Monday, March 26, 2007

The New Covenant - Guest Post by Bill Dumbrell

I am glad to include a guest post by Bill Dumbrell on "the New Covenant" which I hope will inform many of the work that Bill has done in the past in this subject and arouse the attention of others to the significance of "covenant" for biblical theology.
- MB
The New Covenant

The New Covenant of Luke 22:20 was Jesus' only significant interpretation of the purpose of his death, fulfilling by his resurrection the prophetic expectations of a revived Israel (cf. Ezek 36:25-27, Ezek 37:1-14 and Ezek 37:14-28 with John 3 and 4). In the construction of NT theology, we must give major weight to Jesus' action. Like the intersecting covenants of the OT (see my publications, 1984, 2002) we might expect the significance of the New Covenant to control the future of the revived Israel of Acts 2 (see my Romans 2005 and, published in Australia, Galatians and John).

The onset of the New Covenant meant the full implementation of God's undertaking to Noah (Gen 6:18) to maintain his covenanted purposes for the New Creation (Gen 1:26-28; Gen 2 - see Dumbrell 2002). I note that the use of heqim berit (Gen 6:18a) in the OT always points to maintenance, not commencement. Moreover, Gen 6:18b with 6:18a indicates that the salvation of Noah is that maintenance of purpose for creation. 'Covenant' from Gen 6:18a onwards becomes the language by which God's promise structure for history proceeds. That a divine intention to bring to a conclusion the work commenced with creation should be given the title of 'covenant' should not surprise. Biblical covenants are divine promises unilaterally imposed, firmly backed by covenant arrangement.

Jeremiah's New Covenant which Jesus' death and resurrection inaugurated, but not completely implemented until the Parousia, meant the dismissal of disobedient national Israel's election for service and the end of her institutions: law, temple, sacrificial atonement etc. Divine creational law (cf. the Decalogue), however, continues with a general obligation for all and to be written in the heart of believers (OT and NT). Jesus' New Covenant meant the onset of the New Creation age begun by the appointment of a New Israel (cf. John 20:22 correlated with John 1:12).

The New Covenant was thus the implementation of the Abrahamic Covenant of which the Sinai Covenant with Israel had been a subset. Paul's New Covenant ministry (2 Cor 3:6) that recognized all of this (cf. Rom 6:14, Gal 2:23, 2 Cor 3:6) confronted Jewish Christians (cf. 3:6 - note the present of 'kills') who saw Jesus as operating within the continuing Mosaic Covenant.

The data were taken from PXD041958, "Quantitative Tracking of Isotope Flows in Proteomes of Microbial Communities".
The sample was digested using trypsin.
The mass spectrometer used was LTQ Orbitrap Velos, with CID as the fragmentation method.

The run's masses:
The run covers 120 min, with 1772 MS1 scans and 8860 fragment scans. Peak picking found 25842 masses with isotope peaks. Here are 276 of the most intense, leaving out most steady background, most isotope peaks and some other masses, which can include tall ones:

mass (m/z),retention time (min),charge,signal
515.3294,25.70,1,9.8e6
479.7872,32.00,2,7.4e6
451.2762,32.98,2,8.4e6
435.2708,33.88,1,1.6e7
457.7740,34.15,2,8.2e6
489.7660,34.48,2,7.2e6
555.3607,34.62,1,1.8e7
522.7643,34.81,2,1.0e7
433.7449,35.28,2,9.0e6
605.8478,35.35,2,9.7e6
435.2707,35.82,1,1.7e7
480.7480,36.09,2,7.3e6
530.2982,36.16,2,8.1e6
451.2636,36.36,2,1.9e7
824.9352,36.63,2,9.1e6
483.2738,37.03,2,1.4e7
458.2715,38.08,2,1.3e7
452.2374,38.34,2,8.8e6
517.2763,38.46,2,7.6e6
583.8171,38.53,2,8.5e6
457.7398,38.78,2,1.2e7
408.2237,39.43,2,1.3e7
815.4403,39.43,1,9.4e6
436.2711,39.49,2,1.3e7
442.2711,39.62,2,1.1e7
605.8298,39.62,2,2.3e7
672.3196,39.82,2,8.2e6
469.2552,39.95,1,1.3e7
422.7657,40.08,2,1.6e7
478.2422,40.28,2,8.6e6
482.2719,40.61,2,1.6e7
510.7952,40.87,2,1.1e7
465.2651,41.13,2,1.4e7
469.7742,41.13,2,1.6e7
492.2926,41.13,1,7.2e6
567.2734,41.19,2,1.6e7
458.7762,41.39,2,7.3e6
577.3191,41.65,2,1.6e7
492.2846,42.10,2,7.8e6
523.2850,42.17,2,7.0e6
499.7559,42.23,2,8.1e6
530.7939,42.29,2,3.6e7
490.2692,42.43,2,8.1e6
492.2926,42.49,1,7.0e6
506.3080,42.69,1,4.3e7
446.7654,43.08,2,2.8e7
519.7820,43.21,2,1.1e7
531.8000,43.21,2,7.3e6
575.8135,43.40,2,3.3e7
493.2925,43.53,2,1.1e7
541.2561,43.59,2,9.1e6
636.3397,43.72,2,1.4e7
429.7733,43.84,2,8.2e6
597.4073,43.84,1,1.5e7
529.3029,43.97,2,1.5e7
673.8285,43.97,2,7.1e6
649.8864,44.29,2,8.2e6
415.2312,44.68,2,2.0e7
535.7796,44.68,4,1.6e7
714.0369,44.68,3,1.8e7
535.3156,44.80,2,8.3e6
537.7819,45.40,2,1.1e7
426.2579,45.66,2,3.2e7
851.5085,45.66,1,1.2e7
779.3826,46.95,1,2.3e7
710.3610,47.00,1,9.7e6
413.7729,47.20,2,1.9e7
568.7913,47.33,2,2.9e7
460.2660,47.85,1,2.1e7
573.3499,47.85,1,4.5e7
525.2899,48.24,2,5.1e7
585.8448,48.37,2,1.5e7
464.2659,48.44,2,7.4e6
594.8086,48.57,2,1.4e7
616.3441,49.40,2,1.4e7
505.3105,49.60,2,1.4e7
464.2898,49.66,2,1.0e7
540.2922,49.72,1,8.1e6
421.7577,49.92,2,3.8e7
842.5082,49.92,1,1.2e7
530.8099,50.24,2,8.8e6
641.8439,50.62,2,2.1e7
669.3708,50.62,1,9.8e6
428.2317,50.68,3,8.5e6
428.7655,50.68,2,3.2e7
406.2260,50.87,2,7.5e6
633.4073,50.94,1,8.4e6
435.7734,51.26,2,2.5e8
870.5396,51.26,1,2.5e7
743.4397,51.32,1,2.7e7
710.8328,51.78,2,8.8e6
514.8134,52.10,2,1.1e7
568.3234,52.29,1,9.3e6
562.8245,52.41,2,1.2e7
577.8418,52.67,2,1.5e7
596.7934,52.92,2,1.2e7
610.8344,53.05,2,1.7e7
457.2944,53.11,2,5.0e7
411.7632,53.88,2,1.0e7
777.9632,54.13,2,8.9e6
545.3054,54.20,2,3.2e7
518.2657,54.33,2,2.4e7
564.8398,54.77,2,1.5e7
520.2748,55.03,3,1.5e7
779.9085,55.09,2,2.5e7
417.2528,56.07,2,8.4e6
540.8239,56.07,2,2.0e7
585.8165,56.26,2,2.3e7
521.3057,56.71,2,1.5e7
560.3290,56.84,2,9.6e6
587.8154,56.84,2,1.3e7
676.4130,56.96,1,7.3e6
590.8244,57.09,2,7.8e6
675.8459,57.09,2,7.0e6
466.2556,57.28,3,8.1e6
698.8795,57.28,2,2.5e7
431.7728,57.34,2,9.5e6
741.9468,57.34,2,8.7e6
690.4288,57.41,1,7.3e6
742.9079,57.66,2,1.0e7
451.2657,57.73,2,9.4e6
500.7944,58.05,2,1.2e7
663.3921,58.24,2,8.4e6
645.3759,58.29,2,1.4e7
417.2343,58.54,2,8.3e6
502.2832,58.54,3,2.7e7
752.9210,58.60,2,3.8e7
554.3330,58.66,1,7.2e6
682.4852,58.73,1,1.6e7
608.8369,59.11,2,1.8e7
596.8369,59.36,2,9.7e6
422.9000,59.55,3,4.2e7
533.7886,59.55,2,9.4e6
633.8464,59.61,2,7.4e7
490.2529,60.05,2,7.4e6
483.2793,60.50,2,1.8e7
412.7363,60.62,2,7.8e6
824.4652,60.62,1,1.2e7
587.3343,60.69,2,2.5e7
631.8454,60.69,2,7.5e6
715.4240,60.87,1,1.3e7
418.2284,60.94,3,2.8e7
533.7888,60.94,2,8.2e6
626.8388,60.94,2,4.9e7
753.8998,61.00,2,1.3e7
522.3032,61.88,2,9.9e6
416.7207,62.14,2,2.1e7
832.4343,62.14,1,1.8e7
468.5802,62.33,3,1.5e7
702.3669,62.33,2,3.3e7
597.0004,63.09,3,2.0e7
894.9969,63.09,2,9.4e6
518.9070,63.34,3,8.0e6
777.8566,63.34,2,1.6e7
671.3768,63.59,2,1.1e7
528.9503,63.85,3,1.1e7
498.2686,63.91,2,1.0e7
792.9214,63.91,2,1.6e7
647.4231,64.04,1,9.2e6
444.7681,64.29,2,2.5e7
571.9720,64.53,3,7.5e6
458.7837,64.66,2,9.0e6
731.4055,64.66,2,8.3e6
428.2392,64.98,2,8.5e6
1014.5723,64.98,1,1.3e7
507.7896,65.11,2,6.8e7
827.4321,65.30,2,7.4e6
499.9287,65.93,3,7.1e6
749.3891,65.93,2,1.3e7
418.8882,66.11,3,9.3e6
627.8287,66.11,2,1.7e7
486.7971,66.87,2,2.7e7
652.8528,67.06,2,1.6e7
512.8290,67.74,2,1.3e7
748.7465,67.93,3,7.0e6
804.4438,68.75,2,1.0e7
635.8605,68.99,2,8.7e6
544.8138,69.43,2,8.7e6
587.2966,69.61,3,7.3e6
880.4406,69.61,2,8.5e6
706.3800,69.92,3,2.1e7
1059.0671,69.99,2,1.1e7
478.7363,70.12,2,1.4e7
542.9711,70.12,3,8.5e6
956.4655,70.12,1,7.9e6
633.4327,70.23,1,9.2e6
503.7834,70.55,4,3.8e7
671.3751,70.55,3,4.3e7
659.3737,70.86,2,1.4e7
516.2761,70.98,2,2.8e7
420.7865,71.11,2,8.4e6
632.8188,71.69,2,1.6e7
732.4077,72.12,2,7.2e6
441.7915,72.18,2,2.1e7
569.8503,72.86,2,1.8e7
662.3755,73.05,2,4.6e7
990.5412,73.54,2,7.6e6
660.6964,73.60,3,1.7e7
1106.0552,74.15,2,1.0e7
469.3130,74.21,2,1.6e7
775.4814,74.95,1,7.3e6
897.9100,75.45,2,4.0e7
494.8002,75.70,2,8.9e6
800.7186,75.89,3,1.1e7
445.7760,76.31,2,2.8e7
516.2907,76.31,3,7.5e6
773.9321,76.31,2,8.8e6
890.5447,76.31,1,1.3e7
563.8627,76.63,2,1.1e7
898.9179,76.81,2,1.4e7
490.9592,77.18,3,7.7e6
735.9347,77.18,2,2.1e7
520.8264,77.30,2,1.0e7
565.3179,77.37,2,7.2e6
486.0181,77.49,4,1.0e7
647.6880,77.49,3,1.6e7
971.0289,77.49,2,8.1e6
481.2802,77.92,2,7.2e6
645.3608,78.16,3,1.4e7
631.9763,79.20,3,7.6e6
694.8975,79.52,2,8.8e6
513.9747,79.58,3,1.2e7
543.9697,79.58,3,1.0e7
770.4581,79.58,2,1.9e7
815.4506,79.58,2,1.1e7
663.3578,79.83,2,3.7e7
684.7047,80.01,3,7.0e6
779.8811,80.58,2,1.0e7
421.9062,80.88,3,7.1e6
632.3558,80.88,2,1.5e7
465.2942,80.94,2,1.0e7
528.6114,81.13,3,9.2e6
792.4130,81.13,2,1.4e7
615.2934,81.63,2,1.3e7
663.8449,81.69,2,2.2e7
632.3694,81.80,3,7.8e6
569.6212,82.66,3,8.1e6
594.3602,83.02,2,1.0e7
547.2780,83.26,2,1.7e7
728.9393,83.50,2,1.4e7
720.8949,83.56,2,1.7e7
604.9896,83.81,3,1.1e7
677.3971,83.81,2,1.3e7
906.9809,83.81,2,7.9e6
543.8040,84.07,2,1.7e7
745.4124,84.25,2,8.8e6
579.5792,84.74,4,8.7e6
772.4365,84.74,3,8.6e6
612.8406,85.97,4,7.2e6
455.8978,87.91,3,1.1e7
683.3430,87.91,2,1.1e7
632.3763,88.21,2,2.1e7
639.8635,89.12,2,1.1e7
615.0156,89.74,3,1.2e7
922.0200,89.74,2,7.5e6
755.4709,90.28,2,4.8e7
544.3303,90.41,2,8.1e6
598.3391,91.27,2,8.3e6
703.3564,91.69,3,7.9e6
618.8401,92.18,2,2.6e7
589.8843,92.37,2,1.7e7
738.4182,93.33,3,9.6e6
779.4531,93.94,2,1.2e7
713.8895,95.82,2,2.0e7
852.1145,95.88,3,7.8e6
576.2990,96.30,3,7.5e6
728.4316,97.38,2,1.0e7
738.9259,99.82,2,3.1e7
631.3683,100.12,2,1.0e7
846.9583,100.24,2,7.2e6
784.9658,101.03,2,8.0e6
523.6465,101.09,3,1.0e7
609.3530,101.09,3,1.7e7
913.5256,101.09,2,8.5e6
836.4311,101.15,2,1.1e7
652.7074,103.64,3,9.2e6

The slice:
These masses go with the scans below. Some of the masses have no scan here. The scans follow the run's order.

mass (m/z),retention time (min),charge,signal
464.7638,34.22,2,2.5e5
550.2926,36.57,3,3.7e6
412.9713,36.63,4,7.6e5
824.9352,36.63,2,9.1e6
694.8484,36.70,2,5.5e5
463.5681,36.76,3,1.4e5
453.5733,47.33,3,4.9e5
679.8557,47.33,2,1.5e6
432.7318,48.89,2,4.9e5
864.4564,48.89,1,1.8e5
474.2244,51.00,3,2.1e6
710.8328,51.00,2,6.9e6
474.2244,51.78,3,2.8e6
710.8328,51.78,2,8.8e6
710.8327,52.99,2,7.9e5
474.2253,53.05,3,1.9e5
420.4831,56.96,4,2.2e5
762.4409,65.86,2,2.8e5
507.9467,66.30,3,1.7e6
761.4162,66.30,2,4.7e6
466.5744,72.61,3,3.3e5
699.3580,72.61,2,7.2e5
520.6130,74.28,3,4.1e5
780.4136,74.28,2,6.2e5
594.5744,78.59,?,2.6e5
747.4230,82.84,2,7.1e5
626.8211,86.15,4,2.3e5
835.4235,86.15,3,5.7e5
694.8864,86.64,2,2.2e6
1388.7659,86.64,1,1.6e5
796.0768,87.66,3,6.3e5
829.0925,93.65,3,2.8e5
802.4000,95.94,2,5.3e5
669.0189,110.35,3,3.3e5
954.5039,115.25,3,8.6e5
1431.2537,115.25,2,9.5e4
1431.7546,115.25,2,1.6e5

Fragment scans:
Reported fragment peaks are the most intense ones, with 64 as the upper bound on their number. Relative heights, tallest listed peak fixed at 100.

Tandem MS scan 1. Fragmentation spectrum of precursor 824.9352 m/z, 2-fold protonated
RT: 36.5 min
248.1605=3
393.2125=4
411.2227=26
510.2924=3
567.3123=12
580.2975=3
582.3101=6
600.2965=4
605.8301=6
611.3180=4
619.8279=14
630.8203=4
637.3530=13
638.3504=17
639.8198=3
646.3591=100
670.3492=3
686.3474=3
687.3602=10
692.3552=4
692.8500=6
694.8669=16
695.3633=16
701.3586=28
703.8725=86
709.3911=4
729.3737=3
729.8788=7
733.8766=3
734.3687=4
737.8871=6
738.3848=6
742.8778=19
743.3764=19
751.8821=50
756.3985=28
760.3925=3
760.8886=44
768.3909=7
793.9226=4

This was the problem facing Paul in Galatians, Romans and 2 Corinthians and we may see traces of it elsewhere in the Pauline Epistles. Paul's in his appraisal of Israel carefully recognized the changed position resulting from the cross (cf. Rom 2:1-3:20; 9:30-10:8; 7:1-6, 6:14, etc.).

The general reluctance of NT scholarship to accept a covenant emphasis, in view of Jesus' action and the Jewish character of the early church is puzzling. It is an undervaluing of how OT theology of kingdom and covenant works its way through the whole Bible. The usual objections of lack of reference to the terms, apply to the OT as well as to the new but the notion is basic to the correlation of the two Testaments/Covenants.


The Halpinator said...

thanks for the info on the book links. that was easy enough.

Michael Barber said...

Great post!

What I find fascinating is the association of restoration vision of Jeremiah 31 with the Lord's Supper. Aune and others have looked at the way the Dead Sea Community tied eschatological hopes to their common meals and rituals. In my dissertation I'm going to argue that something similar is taking place here. I've got a lot more to say on that, but I'll hold off until later.

Thanks again for hosting a post by one of my favorite NT scholars. I hope Dr. Dumbrell will be around in the future. Thanks so much Dr. Dumbrell for a great post.

Joe said...

Thanks for putting this post on your blog. It makes us think and rethink what we think the message of the whole canon is.

With respect to Dumbrell referring to the lack of NT scholarship 'underrvaluing of how OT theology of kingdom and covenant works its way through the whole Bible' we might point out that very few 'complain' that the phrase 'kingdom of God' is seldom found in the OT. This is because it is clear that the theme of the kingdom of God undergirds the OT and, indeed, the NT.


Bryden Black said...

Just finished reading Brant Pitre’s Jesus and the Last Supper (Eerdmans, 2015), which has delightful insights into the New Covenant that Bill Dumbrell takes up in that Guest Post of 26 March 2007 via Luke 22:20. I’m sure he’d be impressed with the radical renewal of understanding Pitre brings to this central Christian rite of New Passover, New Exodus, New Covenant. But of course one fancies he might be already sitting down at the Res of the Thing! (If one may excuse some forms of eschatology!)